I wake up. It’s 7.19 am on a Saturday. I slept for 8 hours and 18 minutes, according to my Garmin watch, and apparently the quality of my sleep was excellent (which is a rare occurrence). I feel a little out of it, confused by the array of dreams I had throughout the night – all of which I still remember as I’m typing this, a couple of hours later.
I’m exhausted even though I haven’t done anything out of the ordinary all week. I didn’t go out, I didn’t go to bed any later than 10 pm and I slept for 7 to 8 hours each night. So why am I this tired?!
Apart from the physical ailments I’m regularly subjected to, which are surely taking a significant toll on my energy levels, I’m noticing that everyday life – just being and going through the required motions – gets more exhausting by the day. And since I have a hard time accepting such a detrimental fact, I took a deep dive into what might be at the root of it. After all, it does seem strange that I’ve been working fewer hours and still need more time to recover.
I started by talking to my therapist about how I feel that certain social interactions or settings don’t seem to get easier for me, because they often seem like chores or another thing on my to-do list. I initially started going to therapy for suspected social anxiety, and what generally helps with that is getting used to the situation that’s causing the anxiety, equipped with the appropriate tools and coping strategies. My therapist pointed out that characteristically, social anxiety occurs whenever a person desperately wants to be part of social situations but is too afraid to do so. This is not the case for me though. I generally can get myself into social situations, but I often don’t find pleasure in them. Let’s take a look at the scenario of going to a restaurant with a friend. Do I enjoy good food? Sure! Do I enjoy the company of the people I care about? Absolutely! Do I need to be at a restaurant for that? Nope!*
I’ve been pulling out all the stops in terms of coping strategies for a long time now and I still get overwhelmed, even in the presence of the people I’m usually mostly comfortable with, which brings me to the conclusion that it’s not so much the social situation that I’m having issues with but rather the surroundings and/or the overwhelming nature of the setting.
On top of all that, I noticed that my discomfort isn’t limited to the usual anxiety-related symptoms (racing heart, sweaty palms, …), and it appears even in situations that are theoretically non-threatening (like being at a coffee shop with a friend): I suddenly find it hard to sit still because the chair feels unbelievably uncomfortable (no matter the type of chair – it could even be the most comfortable sofa), my clothes feel too tight, I’m too hot or too cold and I really want to go home, change into sweatpants and wash my face.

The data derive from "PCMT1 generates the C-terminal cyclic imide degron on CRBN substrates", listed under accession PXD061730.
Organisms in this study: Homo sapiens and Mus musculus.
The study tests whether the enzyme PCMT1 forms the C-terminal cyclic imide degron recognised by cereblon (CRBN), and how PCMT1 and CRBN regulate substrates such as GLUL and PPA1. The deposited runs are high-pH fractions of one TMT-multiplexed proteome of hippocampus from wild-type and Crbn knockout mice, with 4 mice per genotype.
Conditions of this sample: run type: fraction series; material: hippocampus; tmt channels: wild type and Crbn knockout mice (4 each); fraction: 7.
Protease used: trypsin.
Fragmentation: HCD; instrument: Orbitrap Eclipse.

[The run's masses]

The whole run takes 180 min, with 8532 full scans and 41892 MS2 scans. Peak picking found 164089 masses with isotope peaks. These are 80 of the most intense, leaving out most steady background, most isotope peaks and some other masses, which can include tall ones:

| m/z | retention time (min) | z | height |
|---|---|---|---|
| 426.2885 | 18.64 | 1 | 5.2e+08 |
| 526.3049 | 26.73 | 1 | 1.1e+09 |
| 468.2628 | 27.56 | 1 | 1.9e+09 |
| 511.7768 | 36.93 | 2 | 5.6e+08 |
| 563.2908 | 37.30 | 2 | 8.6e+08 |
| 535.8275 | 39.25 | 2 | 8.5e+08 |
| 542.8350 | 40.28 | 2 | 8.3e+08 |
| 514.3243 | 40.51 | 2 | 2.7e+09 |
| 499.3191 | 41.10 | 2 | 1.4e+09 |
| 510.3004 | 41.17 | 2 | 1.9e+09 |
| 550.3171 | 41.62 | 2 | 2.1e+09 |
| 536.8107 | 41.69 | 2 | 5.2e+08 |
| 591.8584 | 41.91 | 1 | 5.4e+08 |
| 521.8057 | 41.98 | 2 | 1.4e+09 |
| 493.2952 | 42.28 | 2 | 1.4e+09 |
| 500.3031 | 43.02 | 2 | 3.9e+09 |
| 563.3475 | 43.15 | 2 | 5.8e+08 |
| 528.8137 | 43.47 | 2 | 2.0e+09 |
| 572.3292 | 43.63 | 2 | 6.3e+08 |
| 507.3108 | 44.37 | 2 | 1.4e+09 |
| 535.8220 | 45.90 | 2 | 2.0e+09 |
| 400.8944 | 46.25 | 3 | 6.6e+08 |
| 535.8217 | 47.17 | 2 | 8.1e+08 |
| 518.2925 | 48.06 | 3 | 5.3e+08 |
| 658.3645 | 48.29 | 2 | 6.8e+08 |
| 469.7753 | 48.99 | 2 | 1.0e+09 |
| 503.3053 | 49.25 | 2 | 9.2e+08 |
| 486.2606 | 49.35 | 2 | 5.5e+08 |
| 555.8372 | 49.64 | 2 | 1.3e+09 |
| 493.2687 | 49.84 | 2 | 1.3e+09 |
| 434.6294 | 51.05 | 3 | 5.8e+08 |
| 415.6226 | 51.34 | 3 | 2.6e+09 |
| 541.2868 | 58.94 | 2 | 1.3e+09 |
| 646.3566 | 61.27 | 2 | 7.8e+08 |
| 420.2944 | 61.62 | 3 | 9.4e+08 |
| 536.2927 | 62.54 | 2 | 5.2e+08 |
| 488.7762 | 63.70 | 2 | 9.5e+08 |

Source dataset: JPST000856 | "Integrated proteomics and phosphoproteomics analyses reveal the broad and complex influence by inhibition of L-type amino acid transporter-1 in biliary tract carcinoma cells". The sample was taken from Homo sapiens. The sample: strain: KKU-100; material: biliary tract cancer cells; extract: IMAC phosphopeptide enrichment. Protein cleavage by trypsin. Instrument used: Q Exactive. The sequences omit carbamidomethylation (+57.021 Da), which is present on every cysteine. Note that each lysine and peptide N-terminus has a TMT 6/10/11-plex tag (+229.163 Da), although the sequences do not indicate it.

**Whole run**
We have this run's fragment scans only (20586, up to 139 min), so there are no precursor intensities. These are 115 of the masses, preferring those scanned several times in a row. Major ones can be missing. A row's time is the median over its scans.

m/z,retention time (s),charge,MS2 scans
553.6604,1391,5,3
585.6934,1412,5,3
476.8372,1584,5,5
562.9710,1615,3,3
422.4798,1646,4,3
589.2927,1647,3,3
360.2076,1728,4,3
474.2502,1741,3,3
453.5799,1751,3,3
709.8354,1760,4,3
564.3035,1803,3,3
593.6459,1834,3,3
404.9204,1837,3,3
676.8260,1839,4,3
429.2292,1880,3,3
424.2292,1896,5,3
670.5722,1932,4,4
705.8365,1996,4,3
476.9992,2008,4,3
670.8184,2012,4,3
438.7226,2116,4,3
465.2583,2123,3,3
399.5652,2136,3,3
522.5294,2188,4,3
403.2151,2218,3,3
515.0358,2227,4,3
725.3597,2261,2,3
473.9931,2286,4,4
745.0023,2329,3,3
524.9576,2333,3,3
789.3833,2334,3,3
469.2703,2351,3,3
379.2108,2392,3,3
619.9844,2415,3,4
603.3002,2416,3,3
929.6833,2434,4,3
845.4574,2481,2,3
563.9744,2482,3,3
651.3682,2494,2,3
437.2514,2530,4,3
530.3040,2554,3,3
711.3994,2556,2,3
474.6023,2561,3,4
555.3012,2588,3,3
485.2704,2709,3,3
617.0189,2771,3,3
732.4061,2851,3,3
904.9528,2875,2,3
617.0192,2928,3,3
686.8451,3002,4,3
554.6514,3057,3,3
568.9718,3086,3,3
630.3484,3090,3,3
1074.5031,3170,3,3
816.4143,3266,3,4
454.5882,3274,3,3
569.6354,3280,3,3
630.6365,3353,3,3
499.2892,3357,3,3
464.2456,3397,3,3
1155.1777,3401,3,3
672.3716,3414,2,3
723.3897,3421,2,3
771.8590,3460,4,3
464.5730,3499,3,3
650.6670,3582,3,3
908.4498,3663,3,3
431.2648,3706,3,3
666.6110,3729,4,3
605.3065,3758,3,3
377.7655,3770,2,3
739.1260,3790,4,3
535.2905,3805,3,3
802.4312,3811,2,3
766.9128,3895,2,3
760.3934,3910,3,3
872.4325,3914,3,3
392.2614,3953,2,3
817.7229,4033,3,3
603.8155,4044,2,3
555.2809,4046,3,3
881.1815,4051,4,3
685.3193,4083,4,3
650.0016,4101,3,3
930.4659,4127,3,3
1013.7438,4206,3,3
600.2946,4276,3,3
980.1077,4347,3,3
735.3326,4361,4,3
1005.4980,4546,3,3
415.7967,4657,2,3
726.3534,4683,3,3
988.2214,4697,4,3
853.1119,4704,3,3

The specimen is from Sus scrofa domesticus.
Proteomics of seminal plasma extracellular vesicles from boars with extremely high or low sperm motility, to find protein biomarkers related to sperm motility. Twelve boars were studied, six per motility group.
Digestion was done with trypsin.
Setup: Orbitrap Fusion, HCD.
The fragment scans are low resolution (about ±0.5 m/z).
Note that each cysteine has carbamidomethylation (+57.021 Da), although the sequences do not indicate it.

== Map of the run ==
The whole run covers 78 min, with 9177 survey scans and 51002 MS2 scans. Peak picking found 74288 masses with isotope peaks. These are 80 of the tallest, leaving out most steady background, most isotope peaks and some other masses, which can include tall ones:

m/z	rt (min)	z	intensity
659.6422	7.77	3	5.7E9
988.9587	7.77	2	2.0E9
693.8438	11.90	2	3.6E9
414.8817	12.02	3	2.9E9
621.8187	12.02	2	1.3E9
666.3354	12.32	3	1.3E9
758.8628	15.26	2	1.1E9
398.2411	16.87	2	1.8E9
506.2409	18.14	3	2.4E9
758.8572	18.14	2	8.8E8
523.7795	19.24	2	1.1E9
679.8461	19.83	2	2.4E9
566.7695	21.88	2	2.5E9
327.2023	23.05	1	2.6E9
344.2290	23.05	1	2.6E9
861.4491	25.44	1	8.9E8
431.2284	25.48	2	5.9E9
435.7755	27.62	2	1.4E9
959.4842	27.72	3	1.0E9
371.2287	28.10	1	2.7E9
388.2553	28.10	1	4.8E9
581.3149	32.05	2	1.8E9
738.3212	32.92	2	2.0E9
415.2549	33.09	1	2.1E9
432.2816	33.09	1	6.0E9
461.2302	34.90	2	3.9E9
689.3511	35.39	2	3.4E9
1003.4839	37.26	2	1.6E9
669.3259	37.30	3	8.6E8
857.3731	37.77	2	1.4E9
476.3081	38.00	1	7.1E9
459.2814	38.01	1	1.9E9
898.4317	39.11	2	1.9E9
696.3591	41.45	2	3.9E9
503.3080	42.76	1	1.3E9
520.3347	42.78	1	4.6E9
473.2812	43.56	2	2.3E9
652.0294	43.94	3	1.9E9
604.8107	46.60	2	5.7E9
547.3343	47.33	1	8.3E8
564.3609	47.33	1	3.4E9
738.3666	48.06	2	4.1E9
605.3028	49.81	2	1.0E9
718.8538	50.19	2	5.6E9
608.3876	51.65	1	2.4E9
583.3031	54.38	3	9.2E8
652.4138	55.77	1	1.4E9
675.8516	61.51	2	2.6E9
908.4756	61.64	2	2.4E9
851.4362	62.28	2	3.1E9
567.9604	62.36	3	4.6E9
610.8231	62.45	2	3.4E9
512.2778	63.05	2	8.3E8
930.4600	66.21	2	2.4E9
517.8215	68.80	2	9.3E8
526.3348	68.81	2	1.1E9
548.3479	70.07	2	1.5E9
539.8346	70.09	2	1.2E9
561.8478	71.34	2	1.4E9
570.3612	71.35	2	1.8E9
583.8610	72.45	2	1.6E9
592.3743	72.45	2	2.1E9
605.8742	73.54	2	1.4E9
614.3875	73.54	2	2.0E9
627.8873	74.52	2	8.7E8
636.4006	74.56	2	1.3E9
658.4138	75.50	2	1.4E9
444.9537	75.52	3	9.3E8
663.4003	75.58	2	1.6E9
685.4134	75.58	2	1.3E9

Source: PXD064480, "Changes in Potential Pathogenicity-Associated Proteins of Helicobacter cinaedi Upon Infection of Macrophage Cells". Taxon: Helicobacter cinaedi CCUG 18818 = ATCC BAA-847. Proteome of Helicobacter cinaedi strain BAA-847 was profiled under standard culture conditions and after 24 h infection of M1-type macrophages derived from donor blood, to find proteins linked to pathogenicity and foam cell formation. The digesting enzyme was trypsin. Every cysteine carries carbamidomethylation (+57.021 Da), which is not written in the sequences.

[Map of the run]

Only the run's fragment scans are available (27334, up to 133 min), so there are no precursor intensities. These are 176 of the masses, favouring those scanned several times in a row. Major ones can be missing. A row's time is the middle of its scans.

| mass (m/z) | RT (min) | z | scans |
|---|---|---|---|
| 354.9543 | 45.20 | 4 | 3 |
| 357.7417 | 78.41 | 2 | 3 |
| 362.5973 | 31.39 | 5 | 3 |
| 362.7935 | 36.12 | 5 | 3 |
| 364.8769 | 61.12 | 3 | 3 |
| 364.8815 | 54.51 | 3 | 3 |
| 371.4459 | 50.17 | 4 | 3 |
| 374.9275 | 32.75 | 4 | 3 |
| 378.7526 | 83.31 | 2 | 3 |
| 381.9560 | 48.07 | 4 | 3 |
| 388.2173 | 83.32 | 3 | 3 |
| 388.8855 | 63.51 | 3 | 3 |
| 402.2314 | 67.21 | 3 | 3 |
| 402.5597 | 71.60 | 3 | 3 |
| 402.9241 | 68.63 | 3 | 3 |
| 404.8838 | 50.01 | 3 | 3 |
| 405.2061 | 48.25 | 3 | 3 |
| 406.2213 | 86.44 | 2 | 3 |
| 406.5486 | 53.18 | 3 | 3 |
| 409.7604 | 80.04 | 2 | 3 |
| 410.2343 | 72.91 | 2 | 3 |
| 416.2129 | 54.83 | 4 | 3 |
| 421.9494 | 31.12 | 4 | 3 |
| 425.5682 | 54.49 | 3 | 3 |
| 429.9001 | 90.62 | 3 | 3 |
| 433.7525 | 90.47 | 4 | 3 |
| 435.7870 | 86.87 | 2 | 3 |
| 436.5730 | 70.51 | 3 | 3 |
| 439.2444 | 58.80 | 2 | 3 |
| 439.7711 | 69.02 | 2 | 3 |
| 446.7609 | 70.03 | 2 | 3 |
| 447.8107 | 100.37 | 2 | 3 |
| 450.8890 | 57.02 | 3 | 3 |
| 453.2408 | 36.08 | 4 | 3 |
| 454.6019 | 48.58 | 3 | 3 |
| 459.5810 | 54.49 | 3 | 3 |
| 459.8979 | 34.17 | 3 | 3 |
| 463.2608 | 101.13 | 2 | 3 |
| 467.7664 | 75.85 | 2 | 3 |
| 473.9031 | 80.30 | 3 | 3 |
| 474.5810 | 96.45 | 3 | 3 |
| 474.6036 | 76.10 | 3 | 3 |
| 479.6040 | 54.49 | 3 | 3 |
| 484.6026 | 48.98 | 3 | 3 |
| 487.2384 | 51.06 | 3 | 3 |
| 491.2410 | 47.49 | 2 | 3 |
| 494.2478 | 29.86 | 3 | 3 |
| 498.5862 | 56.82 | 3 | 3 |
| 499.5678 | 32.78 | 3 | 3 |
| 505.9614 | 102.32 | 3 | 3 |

Changing into loose-fitting clothes and washing my face (or taking a shower) is also exactly what I need to do after I get home from work in order to get comfortable. Arriving at home and sitting around in my work clothes only means that comfort is being delayed. I’m fairly unflexible about this, which means that going somewhere straight from work (even just hanging out at a friend’s place) will ever so slightly leave me in a state of physical discomfort.
So, where does this general discomfort come from? To be honest, it’s always been there. I remember feeling like a bit of an alien, like the odd one out, even when I was little. I never really felt like I belonged (and I often didn’t) and I’ve always had a tendency to observe from the sideline rather than participate – which I still do today. I was always a quiet kid, liked to read and used to love sitting on the big hay bales at the barn to watch other people groom and ride their horses.
I’ve always had a very clear idea of how I wanted to dress – but tried to conform to what was expected of me anyway – and found that dressing in business attire (which I did when I first started working) was way more uncomfortable than what I was able to tolerate.